Perhaps 2005 will be remembered most for the horrific natural disasters that seemed to occur one after another this year, starting with the deadly tsunami that rocked the Indian Ocean last Dec. 26.
Instead of singing Auld Lang Syne while ringing in 2005, we were watching endless coverage of 30-foot waves pounding foreign shores, wiping out everything in their path. Not a good way to start the New Year; it was a harbinger of what was to come.
Natural disasters continued: record snowfalls, blizzards, fires, tornados, earthquakes, floods—culminating with Hurricane Katrina, one of the worst natural disasters in the history of the United States. Since 9/11, many of us have worried about terrorism, but if there's a lesson to be learned this year it's that Mother Nature can be just as lethal as a terrorist attack—if not deadlier.
One good thing that has come out of these disasters is that they have spurred many companies to re-evaluate their disaster and contingency plans. Whether you're a local distributor or a global manufacturer, you've got to be ready to handle any disruptions in the supply chain—big and small.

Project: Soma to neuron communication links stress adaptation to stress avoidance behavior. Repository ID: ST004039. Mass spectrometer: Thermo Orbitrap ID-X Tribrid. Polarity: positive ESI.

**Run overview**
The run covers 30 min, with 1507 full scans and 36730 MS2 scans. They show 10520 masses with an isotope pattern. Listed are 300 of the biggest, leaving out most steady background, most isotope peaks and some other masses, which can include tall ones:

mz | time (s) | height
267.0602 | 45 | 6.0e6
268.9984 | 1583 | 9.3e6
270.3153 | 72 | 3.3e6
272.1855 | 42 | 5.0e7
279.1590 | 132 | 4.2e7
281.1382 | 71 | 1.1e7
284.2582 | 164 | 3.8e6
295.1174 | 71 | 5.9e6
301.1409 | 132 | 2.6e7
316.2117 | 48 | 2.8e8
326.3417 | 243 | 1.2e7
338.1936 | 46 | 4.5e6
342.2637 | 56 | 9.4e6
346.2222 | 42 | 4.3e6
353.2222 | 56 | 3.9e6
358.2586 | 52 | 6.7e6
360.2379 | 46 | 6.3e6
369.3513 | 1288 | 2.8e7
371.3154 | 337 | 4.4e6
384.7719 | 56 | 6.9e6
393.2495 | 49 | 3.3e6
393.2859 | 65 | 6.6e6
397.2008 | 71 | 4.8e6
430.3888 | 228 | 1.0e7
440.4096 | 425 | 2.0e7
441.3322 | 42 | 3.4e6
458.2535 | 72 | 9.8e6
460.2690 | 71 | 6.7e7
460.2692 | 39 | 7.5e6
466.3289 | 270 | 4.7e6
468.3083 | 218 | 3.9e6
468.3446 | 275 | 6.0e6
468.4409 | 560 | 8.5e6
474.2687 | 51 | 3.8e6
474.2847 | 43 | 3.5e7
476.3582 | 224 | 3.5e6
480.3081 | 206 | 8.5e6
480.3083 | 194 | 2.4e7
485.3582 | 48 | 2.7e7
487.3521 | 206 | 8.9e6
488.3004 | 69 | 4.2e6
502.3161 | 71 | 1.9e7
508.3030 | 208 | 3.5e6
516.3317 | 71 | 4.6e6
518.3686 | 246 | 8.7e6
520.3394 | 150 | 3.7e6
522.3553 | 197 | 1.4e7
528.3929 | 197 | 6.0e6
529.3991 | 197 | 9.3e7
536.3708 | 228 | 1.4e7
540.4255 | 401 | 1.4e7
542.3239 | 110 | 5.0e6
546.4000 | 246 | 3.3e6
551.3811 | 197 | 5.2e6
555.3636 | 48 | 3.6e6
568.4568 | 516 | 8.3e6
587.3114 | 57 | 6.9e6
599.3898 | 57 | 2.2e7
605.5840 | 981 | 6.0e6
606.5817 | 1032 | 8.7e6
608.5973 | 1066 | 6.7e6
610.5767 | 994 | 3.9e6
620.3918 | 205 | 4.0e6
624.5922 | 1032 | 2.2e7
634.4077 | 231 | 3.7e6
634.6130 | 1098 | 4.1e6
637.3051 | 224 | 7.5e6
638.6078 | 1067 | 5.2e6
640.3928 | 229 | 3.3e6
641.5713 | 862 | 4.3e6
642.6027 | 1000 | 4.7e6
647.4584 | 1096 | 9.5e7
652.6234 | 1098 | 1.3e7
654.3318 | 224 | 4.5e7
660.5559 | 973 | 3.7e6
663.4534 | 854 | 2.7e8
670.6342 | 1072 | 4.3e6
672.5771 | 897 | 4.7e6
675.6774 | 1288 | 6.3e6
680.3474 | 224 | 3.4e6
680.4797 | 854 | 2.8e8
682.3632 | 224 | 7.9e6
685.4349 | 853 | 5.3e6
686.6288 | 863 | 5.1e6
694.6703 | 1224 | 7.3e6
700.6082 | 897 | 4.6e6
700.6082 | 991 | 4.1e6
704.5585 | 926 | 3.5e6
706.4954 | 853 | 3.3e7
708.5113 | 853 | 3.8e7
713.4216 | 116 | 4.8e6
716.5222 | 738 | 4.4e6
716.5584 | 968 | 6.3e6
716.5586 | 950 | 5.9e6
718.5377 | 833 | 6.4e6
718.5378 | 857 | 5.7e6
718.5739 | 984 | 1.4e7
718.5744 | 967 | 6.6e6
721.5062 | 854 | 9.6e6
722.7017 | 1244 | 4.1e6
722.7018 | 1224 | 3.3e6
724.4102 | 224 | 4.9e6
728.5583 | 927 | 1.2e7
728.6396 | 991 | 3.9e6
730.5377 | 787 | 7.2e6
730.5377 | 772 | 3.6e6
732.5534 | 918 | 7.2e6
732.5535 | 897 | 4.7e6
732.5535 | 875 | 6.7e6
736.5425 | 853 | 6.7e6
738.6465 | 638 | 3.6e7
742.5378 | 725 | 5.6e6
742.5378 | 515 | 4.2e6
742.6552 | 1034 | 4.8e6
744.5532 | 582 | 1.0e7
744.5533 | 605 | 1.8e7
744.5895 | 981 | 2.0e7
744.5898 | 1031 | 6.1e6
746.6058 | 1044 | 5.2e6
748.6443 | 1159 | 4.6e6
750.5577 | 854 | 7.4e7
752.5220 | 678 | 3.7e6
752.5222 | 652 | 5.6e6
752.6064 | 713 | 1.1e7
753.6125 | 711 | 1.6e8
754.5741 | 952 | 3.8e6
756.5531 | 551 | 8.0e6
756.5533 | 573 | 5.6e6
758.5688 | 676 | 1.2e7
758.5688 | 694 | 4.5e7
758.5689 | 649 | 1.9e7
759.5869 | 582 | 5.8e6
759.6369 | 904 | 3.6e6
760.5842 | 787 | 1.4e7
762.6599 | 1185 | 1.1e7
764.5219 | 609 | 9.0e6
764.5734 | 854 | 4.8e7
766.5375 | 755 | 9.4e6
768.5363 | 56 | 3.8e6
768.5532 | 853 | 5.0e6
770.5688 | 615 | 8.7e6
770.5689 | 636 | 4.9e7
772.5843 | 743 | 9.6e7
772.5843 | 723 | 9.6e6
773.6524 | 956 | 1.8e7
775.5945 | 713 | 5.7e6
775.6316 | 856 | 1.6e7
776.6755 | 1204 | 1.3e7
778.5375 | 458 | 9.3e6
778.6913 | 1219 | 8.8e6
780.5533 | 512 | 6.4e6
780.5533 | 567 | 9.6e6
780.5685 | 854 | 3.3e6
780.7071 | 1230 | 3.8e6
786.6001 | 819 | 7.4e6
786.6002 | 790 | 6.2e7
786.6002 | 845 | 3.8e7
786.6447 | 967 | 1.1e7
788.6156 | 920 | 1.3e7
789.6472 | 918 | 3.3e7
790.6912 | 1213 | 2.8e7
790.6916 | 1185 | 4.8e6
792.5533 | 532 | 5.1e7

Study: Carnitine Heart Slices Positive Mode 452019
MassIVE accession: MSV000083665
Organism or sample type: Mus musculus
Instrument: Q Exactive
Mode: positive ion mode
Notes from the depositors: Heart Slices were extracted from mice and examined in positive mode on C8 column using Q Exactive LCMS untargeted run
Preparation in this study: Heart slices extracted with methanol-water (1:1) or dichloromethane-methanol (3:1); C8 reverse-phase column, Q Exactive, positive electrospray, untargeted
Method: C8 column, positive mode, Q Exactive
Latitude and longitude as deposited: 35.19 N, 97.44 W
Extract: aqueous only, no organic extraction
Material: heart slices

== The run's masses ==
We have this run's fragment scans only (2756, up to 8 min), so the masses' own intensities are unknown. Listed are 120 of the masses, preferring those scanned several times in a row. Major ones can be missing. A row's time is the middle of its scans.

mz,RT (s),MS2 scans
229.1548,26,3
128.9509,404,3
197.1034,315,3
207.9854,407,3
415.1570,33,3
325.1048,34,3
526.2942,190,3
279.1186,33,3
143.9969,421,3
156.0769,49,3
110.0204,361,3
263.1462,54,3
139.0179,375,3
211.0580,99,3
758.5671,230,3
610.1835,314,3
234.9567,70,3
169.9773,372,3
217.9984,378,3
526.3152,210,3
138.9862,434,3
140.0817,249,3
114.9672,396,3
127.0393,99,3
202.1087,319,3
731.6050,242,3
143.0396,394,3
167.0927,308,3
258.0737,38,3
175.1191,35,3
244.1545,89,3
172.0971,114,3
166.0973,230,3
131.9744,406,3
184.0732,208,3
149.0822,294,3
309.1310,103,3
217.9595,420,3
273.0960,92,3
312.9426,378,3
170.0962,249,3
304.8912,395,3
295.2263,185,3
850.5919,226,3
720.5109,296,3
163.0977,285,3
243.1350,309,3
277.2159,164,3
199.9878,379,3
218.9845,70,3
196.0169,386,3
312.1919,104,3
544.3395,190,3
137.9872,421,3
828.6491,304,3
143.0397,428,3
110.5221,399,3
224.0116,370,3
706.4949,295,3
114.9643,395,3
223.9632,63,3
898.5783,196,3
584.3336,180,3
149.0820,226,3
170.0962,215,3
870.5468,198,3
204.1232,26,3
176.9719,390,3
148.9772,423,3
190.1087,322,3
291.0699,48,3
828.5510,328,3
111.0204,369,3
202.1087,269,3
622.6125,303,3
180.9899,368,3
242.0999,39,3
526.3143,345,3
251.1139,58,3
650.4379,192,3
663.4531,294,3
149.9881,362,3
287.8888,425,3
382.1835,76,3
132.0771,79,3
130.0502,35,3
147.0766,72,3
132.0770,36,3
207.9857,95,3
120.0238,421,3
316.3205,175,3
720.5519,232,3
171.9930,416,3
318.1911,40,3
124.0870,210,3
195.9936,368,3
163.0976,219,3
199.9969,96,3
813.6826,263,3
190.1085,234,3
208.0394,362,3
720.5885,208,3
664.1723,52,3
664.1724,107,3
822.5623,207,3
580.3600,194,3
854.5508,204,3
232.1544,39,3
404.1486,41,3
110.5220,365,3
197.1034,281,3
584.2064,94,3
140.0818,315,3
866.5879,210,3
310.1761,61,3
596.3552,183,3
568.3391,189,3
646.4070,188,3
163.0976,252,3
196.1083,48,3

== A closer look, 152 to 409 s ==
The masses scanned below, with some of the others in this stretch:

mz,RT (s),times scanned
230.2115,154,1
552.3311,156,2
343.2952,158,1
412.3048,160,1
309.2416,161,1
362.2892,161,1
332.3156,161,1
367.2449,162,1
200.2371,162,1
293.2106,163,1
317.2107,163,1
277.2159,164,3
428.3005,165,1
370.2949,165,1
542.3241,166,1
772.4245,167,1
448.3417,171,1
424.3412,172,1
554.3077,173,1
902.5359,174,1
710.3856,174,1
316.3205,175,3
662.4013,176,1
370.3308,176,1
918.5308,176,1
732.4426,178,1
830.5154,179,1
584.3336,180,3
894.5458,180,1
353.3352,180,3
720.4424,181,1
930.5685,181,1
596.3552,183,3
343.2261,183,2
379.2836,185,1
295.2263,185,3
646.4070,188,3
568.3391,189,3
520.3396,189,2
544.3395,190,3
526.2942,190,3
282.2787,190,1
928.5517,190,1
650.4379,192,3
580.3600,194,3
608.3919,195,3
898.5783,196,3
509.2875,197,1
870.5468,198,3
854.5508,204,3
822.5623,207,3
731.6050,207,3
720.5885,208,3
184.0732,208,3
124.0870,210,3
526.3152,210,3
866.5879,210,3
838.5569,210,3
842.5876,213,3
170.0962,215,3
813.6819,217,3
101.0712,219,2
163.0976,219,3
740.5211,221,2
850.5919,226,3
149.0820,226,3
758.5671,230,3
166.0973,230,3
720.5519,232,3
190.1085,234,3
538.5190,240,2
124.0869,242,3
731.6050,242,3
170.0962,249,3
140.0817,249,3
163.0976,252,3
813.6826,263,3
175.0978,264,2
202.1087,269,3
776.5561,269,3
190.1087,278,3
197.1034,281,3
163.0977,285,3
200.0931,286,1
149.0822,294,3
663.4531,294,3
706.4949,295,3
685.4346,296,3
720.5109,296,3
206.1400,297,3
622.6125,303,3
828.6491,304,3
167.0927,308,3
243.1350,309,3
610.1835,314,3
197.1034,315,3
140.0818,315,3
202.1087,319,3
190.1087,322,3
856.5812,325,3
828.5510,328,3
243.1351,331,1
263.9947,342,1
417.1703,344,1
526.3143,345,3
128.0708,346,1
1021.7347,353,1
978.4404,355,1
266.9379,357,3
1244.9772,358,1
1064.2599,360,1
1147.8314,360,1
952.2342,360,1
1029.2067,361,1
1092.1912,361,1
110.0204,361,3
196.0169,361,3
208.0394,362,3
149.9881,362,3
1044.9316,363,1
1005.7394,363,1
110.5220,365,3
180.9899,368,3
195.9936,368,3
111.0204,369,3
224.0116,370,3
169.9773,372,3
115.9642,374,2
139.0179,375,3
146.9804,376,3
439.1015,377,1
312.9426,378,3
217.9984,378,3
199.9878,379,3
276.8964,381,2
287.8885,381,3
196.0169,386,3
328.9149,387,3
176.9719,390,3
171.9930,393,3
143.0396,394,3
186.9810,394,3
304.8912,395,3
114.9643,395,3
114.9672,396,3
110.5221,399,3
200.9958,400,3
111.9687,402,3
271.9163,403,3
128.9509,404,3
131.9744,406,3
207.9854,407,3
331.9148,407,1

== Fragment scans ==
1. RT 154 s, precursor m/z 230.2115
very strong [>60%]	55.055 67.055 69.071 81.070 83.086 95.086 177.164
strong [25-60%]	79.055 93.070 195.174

A new book by Yossi Sheffi, The Resilient Enterprise: Overcoming Vulnerability for Competitive Advantage, addresses what companies need to do to lower their vulnerability and become more resilient in recovering from high-impact disruptions.
Sheffi, a professor at MIT, based the book on a research project that he oversaw as the director of the MIT Center for Transportation and Logistics. The book presents case studies that look into disruptive events that impacted the operations of a number of well-known organizations. It takes an in-depth look at virtually every type of disruption imaginable and what steps companies need to take to prepare for and bounce back from these events. I peruse a lot of supply chain books, but I wound up reading this book cover to cover because it is a fascinating look into the inner workings of companies around the globe.
I highly recommend "The Resilient Enterprise" to anyone who is interested in learning not only how to prepare for disaster, but who wants to look at supply chains from a different point of view.
New look at www.foodlogistics.com. Our New Year's resolution here at Food Logistics is to provide you with easier access to more information than ever before. Next month, we are unveiling our Web site redesign, which is going to be easier to navigate and will feature exclusive content not found in the magazine, such as case studies and white papers. Please be sure to check it out and let us know what you think. We'd also like to wish you a happy, healthy and safe New Year. See you in 2006!